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November 8, 1999
Fear, Anger Take A Back Seat in New York
J M Shenoy in New York
If corporations and government agencies can be sued for racial discrimination, the owners and drivers of taxies should also be sued, several African American leaders said on Saturday. They felt it was unfortunate that New York taxi cabs, driven mostly by immigrants, chose not to pick up African American fares.
About 40 per cent of 25,000 drivers of yellow and black cabs and limousines, are from the Indian subcontinent.
"Are we the only drivers who are afraid to pick up African Americans?" asked Trevor Pinto a former cabby. "Even many African Americans are scared to go parts of the city. Who complaints against them? We are more vulnerable and we are always blamed for what goes wrong in the taxi industry."
He believes the number of African Americans who find it difficult to get a cab is exaggerated. "For every two drivers who are scared to pick up a passenger, there are ten or fifteen who will stop their cars," he said. "For many, it is a question of making a little extra money, it is a question of survival."
Reverend Al Sharpton, one of the most litigious of African American leaders, is threatening a class action suit against the Taxi and Limousine Commission, operated by the city. The TLC runs a number of services, including that of licensing and disciplining of cabbies in New York. Recently, the TLC made licensing regulations stricter but Reverend Sharpton complains that the issue of racial discrimination was ignored completely.
Backing his threat, Ramona Whaley, the only African American among the 10 TLC members, said the organization has routinely ignored the complaints against cabbies by minorities. The attitude at TLC is that there are more serious things to do, Whaley said.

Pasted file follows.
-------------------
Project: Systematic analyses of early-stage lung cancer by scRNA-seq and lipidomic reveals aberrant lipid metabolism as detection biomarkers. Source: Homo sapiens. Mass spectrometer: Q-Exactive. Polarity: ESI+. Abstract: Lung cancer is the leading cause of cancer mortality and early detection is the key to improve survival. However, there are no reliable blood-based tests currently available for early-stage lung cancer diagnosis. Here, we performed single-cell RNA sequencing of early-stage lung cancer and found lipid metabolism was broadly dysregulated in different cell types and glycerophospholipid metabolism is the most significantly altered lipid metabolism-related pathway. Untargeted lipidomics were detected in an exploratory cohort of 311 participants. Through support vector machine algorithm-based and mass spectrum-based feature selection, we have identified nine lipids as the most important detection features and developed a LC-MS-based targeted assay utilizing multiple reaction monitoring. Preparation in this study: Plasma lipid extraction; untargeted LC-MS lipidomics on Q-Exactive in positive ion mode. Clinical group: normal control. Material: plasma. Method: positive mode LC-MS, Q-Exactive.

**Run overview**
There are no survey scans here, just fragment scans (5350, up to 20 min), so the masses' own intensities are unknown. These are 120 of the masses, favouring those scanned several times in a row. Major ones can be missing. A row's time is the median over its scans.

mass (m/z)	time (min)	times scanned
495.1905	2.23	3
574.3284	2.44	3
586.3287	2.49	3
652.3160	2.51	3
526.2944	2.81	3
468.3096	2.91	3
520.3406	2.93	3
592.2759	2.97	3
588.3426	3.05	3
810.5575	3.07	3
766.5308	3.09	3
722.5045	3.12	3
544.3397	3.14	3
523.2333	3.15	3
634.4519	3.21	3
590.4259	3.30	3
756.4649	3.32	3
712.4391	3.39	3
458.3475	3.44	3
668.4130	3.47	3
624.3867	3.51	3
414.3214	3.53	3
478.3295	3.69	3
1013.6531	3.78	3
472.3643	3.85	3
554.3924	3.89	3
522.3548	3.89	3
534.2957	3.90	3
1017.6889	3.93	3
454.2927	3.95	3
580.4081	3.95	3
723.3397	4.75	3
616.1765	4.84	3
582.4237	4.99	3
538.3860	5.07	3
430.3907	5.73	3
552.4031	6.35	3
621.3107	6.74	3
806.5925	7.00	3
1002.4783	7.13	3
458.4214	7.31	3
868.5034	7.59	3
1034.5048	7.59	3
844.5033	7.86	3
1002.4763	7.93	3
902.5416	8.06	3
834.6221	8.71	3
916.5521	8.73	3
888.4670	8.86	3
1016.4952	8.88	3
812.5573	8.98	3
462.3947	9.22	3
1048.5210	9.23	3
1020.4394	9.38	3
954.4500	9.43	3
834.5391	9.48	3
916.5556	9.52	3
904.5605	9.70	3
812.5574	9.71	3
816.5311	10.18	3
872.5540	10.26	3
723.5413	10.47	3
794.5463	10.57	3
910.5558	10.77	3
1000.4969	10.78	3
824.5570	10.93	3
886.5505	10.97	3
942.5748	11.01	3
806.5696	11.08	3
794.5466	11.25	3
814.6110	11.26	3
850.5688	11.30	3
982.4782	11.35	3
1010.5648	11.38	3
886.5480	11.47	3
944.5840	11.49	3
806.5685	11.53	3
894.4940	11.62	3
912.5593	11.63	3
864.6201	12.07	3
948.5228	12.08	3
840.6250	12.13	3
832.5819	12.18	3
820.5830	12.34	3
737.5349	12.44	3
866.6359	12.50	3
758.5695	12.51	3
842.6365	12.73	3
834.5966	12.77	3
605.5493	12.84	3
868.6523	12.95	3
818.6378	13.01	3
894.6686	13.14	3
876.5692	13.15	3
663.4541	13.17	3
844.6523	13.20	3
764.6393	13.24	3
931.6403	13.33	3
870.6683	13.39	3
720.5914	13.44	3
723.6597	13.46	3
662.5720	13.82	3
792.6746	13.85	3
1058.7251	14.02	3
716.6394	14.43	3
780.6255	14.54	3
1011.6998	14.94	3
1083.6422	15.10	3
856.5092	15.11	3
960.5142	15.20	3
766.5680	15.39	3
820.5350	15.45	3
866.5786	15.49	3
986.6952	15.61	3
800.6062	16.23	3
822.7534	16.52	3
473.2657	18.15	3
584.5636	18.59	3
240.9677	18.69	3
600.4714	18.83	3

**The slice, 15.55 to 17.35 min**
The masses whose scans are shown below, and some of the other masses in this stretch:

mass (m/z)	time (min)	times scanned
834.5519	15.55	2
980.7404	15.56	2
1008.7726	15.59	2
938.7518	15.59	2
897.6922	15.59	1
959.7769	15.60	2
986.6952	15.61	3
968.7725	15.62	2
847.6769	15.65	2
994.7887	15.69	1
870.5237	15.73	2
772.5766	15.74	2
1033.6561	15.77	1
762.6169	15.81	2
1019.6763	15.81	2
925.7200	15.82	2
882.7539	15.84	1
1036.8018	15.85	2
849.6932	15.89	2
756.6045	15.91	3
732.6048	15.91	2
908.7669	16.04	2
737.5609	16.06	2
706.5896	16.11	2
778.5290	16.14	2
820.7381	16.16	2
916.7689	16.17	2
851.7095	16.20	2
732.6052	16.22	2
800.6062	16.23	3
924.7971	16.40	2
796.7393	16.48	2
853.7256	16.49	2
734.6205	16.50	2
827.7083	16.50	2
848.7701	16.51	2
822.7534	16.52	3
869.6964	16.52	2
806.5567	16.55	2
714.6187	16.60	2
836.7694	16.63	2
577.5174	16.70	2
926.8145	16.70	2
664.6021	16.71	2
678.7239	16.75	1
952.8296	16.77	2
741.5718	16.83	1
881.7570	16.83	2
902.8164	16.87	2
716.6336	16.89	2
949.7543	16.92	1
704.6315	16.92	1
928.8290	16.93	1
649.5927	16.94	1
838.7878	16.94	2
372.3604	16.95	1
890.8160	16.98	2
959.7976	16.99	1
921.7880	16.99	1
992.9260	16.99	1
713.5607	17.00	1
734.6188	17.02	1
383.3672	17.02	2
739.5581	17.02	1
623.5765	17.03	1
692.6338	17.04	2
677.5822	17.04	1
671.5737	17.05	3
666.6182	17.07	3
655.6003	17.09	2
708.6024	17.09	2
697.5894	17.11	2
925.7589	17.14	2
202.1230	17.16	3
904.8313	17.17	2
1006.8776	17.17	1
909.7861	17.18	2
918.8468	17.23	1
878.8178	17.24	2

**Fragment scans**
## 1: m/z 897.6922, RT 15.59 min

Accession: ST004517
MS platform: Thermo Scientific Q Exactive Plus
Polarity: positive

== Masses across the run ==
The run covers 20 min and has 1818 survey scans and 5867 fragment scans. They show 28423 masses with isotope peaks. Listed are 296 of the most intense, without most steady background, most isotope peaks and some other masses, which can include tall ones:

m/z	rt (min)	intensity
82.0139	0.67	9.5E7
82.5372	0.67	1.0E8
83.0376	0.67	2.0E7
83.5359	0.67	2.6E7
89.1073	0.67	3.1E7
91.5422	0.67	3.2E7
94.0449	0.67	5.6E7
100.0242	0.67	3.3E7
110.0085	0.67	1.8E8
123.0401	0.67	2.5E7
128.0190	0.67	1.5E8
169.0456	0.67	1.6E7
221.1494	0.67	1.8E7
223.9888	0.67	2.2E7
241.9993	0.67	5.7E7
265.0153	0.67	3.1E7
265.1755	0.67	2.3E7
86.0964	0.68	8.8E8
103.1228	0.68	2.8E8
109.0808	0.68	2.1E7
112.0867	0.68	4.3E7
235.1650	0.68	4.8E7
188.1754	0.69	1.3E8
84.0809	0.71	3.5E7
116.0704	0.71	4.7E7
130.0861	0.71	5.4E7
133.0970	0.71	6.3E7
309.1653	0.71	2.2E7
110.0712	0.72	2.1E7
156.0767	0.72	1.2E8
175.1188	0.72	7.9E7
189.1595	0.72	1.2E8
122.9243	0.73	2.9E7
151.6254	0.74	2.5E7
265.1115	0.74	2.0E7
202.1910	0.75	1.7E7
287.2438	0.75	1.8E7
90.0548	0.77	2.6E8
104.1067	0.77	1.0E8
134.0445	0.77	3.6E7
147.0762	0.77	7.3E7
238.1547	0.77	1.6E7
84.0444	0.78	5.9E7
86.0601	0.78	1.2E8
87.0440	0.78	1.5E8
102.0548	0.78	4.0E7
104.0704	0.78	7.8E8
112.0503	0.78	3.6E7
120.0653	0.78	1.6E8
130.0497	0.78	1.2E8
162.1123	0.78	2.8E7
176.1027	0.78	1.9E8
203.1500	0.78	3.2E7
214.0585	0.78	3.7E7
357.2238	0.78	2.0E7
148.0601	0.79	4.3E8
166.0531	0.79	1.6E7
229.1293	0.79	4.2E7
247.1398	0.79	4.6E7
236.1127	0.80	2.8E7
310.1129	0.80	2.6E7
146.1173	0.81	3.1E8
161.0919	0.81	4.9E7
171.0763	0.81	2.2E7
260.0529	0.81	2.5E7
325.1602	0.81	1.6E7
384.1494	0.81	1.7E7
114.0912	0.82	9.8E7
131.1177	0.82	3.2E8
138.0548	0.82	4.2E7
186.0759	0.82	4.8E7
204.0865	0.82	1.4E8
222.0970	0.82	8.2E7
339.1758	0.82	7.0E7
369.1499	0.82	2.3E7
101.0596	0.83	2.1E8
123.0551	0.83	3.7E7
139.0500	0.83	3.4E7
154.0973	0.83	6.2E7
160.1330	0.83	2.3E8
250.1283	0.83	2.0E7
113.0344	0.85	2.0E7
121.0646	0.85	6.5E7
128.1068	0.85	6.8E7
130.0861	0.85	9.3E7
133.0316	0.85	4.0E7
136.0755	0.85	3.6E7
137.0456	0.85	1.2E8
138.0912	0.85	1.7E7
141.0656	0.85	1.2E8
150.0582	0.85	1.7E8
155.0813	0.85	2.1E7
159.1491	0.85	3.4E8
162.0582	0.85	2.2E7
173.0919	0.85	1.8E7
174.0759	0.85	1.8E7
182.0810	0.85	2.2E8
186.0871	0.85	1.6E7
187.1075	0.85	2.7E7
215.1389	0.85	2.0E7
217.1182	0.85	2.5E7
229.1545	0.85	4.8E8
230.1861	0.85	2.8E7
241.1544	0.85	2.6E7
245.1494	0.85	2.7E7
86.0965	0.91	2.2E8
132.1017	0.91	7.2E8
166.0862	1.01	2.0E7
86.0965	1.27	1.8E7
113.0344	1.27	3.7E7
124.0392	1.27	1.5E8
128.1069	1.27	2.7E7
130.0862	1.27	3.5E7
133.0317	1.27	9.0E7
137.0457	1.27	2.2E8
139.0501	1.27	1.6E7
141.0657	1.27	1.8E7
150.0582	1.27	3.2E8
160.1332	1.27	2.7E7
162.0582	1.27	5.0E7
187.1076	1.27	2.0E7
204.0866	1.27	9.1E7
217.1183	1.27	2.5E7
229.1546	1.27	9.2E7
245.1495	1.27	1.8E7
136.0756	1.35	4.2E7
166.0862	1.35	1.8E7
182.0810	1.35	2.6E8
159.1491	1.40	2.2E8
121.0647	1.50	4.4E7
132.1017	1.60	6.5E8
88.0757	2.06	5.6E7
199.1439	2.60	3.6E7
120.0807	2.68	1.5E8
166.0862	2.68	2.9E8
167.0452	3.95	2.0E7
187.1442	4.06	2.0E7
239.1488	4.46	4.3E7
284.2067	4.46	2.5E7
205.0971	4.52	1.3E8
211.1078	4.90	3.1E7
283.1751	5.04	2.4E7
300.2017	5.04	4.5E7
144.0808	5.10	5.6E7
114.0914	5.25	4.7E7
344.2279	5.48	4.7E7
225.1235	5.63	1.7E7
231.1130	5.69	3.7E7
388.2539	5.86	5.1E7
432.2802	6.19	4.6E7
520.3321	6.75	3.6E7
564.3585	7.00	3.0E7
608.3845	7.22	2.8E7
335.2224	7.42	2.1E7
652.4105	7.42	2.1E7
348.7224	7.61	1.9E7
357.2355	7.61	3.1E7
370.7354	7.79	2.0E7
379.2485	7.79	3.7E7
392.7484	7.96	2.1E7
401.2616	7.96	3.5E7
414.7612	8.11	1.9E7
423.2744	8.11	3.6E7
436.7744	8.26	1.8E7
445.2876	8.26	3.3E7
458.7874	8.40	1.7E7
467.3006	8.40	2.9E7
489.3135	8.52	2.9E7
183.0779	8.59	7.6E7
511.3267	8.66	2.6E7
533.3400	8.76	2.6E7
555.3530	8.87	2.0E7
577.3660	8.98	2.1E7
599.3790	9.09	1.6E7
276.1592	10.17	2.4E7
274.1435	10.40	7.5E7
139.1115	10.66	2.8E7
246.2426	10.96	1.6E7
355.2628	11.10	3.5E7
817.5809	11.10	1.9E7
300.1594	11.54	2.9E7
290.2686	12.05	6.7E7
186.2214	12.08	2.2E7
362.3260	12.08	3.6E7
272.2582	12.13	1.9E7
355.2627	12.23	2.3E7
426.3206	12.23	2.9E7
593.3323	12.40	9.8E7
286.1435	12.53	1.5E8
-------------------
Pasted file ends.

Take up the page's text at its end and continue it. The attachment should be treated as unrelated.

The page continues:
In certain parts of the city "we are invisible," Whaley said, adding that cabbies refused to go to areas such as Harlem and Bradford-Stuyvesant pocket of Brooklyn.
Eric Adams, the co-founder of 100 Blacks in Law Enforcement has called on African American and Hispanic police officers, to pay attention to complaints and write summons against erring cabbies.
"We are asking African American officers to take a lead in this," Adams said, adding that for long, the officers have ignored the problem.
In the middle of criticism and threats, cabbies mulled what could happen next.
"Could we sue somebody for the threats we face each day?" wondered a cabbie from Jullunder who has been driving a yellow cab for eight years in New York.
"Each day, we are insulted by the police, mugged by teenagers, and are robbed during the day and night -- and our complaints are ignored."
The recent controversy involving cabbies surfaced when one of Hollywood's most visible movie stars, Danny Glover, had trouble finding a cab in mid-Manhattan last week. Glover was with his daughter, a student at New York University and a friend when he says he was "humiliated" by five cabbies who refused to stop for them.
Several African Americans responding to the issue of cabbies feeling threatened, saying, "If the heat is too much, get out of the kitchen."
G S Bajwa, a veteran cabbie, is angry that many people have told him in recent days that if he is afraid of driving a cab in New York, he should look for another job.
"It would be nice for the passengers to drive their own taxis," he said, his voice rising.
Some day, the city may have to offer special incentives and guns for cabbies, he says.
"There may not be cabbies left in this city."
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